Dr. Zachias Moonde Muulu

Dr. Muulu is currently in Israel to advance his skills in pediatric cardiac surgery!

  1. What’s your name and how old are you?

Dr. Zachias Moonde MUULU, age 36.

  1. Where are you from?

I'm from Zambia.

  1. What was your childhood like?

My childhood was good and I had a complete family. I am the second born with one older brother and 3 younger siblings. I feel like I had many balanced childhood experiences. 

  1. Why did you want to become a doctor/work in medicine?

My motivation came from my parents, who both worked in the health field as nurses. It was the first thing I was exposed to and grew to like. As I grew older, I felt compelled to help those affected by disease, and I made the decision to become a doctor, even though I had other options that interested me, such as religious activities or accounting.

  1. When did you know you wanted to go into medicine?

You need to find meaning in and love what you do; otherwise, it will be frustrating to compromise other aspects of your life for your career.

  1. Where did you study medicine/ what university did you go to?

University of Zambia.

  1. How long did you study?

I studied for 7 years.

  1. How did you choose your major/specialty?

I gave myself time to do my internship, so I could choose exactly what I wanted to do. I realized my strengths were in practical hands-on skills, and I love working with children because I find that they are more vulnerable. Most of the things they suffer from are beyond their control, so my heart went out to them. I combined these two passions and ended up choosing pediatric surgery.

The second reason was after my internship, I went to work at a rural hospital in a village and realized that specialized pediatric surgical services were absent in this area. People had to travel to the capital for such medical care. I felt like it was an area that needed assistance, and I am trying to fill in that gap.

  1. Were you always strong in the sciences?

I was not the best in sciences, but I was above average and always interested in them. I studied them not necessarily just for exams but for knowledge, and even after the exams, I would continue studying to gain a deeper understanding of the subjects and what I was doing.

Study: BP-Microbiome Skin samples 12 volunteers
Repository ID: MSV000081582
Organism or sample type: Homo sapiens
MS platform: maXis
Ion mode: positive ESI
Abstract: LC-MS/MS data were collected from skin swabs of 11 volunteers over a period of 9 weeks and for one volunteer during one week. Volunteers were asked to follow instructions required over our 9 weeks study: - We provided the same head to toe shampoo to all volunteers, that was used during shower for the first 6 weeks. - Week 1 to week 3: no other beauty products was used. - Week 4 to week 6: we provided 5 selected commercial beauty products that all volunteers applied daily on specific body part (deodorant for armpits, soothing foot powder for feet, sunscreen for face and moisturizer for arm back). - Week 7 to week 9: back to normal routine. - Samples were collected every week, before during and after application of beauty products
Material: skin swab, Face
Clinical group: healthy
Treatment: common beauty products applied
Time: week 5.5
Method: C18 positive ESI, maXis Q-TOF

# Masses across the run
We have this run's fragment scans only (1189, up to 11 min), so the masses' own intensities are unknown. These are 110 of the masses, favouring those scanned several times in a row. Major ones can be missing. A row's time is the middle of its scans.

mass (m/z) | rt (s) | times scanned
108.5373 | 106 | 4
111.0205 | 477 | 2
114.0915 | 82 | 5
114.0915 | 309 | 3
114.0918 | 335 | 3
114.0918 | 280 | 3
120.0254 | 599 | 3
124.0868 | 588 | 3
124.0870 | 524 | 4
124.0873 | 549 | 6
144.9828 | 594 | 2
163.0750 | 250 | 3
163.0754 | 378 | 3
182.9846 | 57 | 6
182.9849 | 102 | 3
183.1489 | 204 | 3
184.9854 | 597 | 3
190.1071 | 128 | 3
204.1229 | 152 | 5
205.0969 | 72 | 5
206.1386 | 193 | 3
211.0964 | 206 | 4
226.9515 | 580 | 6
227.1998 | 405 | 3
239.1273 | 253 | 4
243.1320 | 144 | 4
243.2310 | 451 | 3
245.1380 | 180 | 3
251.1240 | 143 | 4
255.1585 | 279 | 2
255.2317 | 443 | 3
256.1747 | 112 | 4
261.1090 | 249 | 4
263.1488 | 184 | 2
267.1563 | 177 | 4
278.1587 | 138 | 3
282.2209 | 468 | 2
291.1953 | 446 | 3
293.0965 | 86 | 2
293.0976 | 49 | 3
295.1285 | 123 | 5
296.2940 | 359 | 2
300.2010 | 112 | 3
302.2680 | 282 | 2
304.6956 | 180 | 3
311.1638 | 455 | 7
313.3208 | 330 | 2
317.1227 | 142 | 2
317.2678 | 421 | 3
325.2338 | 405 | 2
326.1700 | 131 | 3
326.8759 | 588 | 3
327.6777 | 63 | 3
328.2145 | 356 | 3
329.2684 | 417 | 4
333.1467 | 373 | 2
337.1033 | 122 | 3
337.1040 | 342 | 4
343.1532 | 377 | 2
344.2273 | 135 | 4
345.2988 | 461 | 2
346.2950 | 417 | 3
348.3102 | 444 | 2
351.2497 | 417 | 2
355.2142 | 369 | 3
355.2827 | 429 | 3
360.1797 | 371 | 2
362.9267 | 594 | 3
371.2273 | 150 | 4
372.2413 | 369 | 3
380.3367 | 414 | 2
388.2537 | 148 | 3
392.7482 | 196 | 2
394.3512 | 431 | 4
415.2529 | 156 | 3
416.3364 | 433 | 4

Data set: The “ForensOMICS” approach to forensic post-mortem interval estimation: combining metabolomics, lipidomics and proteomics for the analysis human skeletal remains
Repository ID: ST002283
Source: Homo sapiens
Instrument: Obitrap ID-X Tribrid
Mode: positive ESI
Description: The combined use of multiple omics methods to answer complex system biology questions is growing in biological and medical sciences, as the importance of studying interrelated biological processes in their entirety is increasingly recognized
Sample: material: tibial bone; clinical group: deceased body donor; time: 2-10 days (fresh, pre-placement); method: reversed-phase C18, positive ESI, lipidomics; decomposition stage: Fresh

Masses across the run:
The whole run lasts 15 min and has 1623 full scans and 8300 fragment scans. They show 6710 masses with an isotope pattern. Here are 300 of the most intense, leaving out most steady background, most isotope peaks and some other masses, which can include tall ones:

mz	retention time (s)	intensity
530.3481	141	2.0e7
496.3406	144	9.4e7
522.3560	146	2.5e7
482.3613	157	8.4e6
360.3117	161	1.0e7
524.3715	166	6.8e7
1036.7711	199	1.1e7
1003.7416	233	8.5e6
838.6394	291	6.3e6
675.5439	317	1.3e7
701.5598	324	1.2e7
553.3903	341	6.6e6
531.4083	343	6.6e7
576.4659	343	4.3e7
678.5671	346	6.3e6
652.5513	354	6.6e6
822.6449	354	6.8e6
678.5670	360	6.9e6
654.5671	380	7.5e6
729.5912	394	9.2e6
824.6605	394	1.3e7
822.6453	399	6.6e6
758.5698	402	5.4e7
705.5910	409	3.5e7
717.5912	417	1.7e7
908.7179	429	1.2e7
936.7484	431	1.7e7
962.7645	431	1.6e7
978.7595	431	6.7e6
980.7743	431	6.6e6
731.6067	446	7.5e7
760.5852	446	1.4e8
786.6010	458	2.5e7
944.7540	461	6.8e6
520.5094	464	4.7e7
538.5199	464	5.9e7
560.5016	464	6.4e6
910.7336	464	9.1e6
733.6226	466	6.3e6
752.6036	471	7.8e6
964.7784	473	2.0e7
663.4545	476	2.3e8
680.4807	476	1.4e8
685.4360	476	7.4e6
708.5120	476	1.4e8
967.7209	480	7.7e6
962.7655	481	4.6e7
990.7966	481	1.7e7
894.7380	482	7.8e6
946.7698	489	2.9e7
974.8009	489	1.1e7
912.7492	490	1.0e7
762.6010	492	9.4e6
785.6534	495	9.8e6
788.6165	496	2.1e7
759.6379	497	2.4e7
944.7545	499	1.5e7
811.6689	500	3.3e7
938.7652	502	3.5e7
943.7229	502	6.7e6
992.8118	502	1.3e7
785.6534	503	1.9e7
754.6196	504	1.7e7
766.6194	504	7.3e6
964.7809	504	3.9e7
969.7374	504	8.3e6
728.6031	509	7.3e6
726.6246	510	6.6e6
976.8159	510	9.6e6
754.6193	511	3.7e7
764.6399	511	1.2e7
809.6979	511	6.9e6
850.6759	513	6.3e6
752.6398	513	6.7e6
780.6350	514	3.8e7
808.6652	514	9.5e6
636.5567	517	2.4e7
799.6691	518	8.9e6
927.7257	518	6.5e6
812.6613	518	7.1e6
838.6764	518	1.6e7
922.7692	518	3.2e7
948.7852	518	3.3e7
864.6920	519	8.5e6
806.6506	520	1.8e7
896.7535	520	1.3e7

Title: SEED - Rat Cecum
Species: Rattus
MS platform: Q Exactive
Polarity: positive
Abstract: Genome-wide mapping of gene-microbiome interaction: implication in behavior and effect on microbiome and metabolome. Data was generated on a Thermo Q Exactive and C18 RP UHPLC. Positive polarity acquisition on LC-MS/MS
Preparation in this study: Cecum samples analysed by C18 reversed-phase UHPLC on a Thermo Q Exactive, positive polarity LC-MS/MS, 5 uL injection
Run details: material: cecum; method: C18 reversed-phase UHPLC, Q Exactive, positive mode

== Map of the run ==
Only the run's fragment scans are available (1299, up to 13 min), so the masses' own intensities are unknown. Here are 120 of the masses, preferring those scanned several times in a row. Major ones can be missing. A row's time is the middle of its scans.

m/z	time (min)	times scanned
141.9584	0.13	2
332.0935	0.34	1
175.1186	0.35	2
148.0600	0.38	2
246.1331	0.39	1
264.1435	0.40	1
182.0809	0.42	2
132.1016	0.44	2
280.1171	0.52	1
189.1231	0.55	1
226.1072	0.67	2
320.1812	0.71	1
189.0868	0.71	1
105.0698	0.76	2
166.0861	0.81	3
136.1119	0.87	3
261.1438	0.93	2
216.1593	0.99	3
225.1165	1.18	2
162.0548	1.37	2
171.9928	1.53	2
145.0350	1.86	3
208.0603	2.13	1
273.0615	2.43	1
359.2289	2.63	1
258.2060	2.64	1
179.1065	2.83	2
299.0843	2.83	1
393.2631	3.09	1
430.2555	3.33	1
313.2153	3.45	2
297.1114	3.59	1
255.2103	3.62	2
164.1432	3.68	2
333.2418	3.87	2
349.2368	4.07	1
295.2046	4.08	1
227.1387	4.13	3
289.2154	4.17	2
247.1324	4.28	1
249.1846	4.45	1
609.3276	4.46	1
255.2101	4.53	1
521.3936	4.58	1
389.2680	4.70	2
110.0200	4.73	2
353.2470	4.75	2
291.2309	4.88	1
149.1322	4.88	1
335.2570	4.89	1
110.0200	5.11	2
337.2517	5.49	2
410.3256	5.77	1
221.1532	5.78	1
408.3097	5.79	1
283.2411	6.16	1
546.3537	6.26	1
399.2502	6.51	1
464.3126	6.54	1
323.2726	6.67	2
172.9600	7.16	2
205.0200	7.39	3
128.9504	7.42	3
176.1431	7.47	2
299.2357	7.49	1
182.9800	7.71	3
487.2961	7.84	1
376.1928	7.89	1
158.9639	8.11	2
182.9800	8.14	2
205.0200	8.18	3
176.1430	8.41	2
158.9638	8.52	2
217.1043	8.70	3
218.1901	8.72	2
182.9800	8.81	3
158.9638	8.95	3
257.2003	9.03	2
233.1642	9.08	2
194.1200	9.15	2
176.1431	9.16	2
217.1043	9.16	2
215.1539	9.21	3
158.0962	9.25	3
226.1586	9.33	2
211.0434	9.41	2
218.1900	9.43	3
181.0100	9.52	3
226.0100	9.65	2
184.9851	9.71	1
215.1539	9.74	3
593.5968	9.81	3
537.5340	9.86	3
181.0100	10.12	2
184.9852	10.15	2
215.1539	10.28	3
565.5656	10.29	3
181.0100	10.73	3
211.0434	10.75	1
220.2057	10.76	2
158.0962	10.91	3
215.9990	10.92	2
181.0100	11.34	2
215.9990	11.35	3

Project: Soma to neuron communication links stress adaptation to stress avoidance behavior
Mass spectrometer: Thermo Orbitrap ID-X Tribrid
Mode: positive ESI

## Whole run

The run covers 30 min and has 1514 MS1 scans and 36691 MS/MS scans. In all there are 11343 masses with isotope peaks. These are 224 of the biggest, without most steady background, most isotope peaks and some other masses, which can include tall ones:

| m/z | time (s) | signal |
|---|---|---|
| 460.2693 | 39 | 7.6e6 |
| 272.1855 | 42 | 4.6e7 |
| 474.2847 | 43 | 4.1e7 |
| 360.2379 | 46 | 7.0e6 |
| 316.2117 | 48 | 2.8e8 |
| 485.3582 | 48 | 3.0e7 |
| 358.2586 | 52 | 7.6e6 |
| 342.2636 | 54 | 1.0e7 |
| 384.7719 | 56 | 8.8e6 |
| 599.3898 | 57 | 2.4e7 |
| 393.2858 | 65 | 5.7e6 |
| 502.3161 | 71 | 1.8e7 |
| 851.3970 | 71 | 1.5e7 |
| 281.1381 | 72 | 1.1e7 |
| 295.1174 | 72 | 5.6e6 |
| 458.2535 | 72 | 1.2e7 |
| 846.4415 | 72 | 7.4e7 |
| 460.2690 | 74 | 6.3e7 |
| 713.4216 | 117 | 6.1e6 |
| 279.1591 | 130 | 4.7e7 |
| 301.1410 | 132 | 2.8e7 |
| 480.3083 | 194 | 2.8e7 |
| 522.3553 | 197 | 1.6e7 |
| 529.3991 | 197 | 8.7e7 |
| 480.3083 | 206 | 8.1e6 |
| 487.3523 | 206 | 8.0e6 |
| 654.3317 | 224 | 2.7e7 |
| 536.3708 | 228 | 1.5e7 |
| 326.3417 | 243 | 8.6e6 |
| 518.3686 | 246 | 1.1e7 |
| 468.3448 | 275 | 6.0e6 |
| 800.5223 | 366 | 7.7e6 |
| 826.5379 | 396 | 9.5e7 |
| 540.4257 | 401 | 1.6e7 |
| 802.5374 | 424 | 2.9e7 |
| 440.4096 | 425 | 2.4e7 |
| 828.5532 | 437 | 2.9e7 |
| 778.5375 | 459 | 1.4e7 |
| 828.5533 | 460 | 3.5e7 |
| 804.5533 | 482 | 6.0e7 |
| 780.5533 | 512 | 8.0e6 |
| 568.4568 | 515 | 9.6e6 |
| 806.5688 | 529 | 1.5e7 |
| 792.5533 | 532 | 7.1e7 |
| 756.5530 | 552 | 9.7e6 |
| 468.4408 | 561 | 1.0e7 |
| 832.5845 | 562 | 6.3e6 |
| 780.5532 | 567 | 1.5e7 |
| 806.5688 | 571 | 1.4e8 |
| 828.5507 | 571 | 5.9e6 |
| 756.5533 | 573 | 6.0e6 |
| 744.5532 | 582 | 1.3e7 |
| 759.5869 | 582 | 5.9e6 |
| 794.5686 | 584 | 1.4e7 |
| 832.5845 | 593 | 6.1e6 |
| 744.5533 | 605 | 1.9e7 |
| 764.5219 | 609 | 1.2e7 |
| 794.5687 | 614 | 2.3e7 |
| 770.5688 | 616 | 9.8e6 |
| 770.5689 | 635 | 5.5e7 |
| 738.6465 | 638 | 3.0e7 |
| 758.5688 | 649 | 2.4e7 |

1. How did you do after medical school/training?

After completing my medical training, I worked at a rural hospital, conducted a few studies, and pursued a fellowship.

  1. Did someone ever tell you something specific that made you want to pursue medicine as a career?

My dad actually advised me to pursue something other than medicine, but I liked it, and it was a personal decision based on the exposure I had.

  1. Are pediatric cardiac surgeries performed at all in Zambia?

No, but now that one of the doctors from SACH, Dr. Ziwa, has returned to Zambia, he has started performing pediatric cardiac surgeries there.

  1. When did you hear about SACH?

I obtained most of the information early last year, and the majority of it was from Dr. Ziwa.

  1. How did you get to SACH?

I read about the opportunity to train another surgeon, and what was being offered at SACH was directly aligned with what I wanted to do. After finding out more information, I went through the regular process to pursue the opportunity.

  1. Were you always thinking of doing a fellowship abroad?

Yes and no. When I was considering what I should do, I initially wanted to specialize in heart surgeries. However, I had to adjust to the reality that such surgeries were not being performed in Zambia at the time. So, I thought I needed to consider something more feasible and decided to focus on general pediatric surgery instead. While I loved this field, my passion for cardiac surgeries remained strong, and I still wanted to follow through on that desire.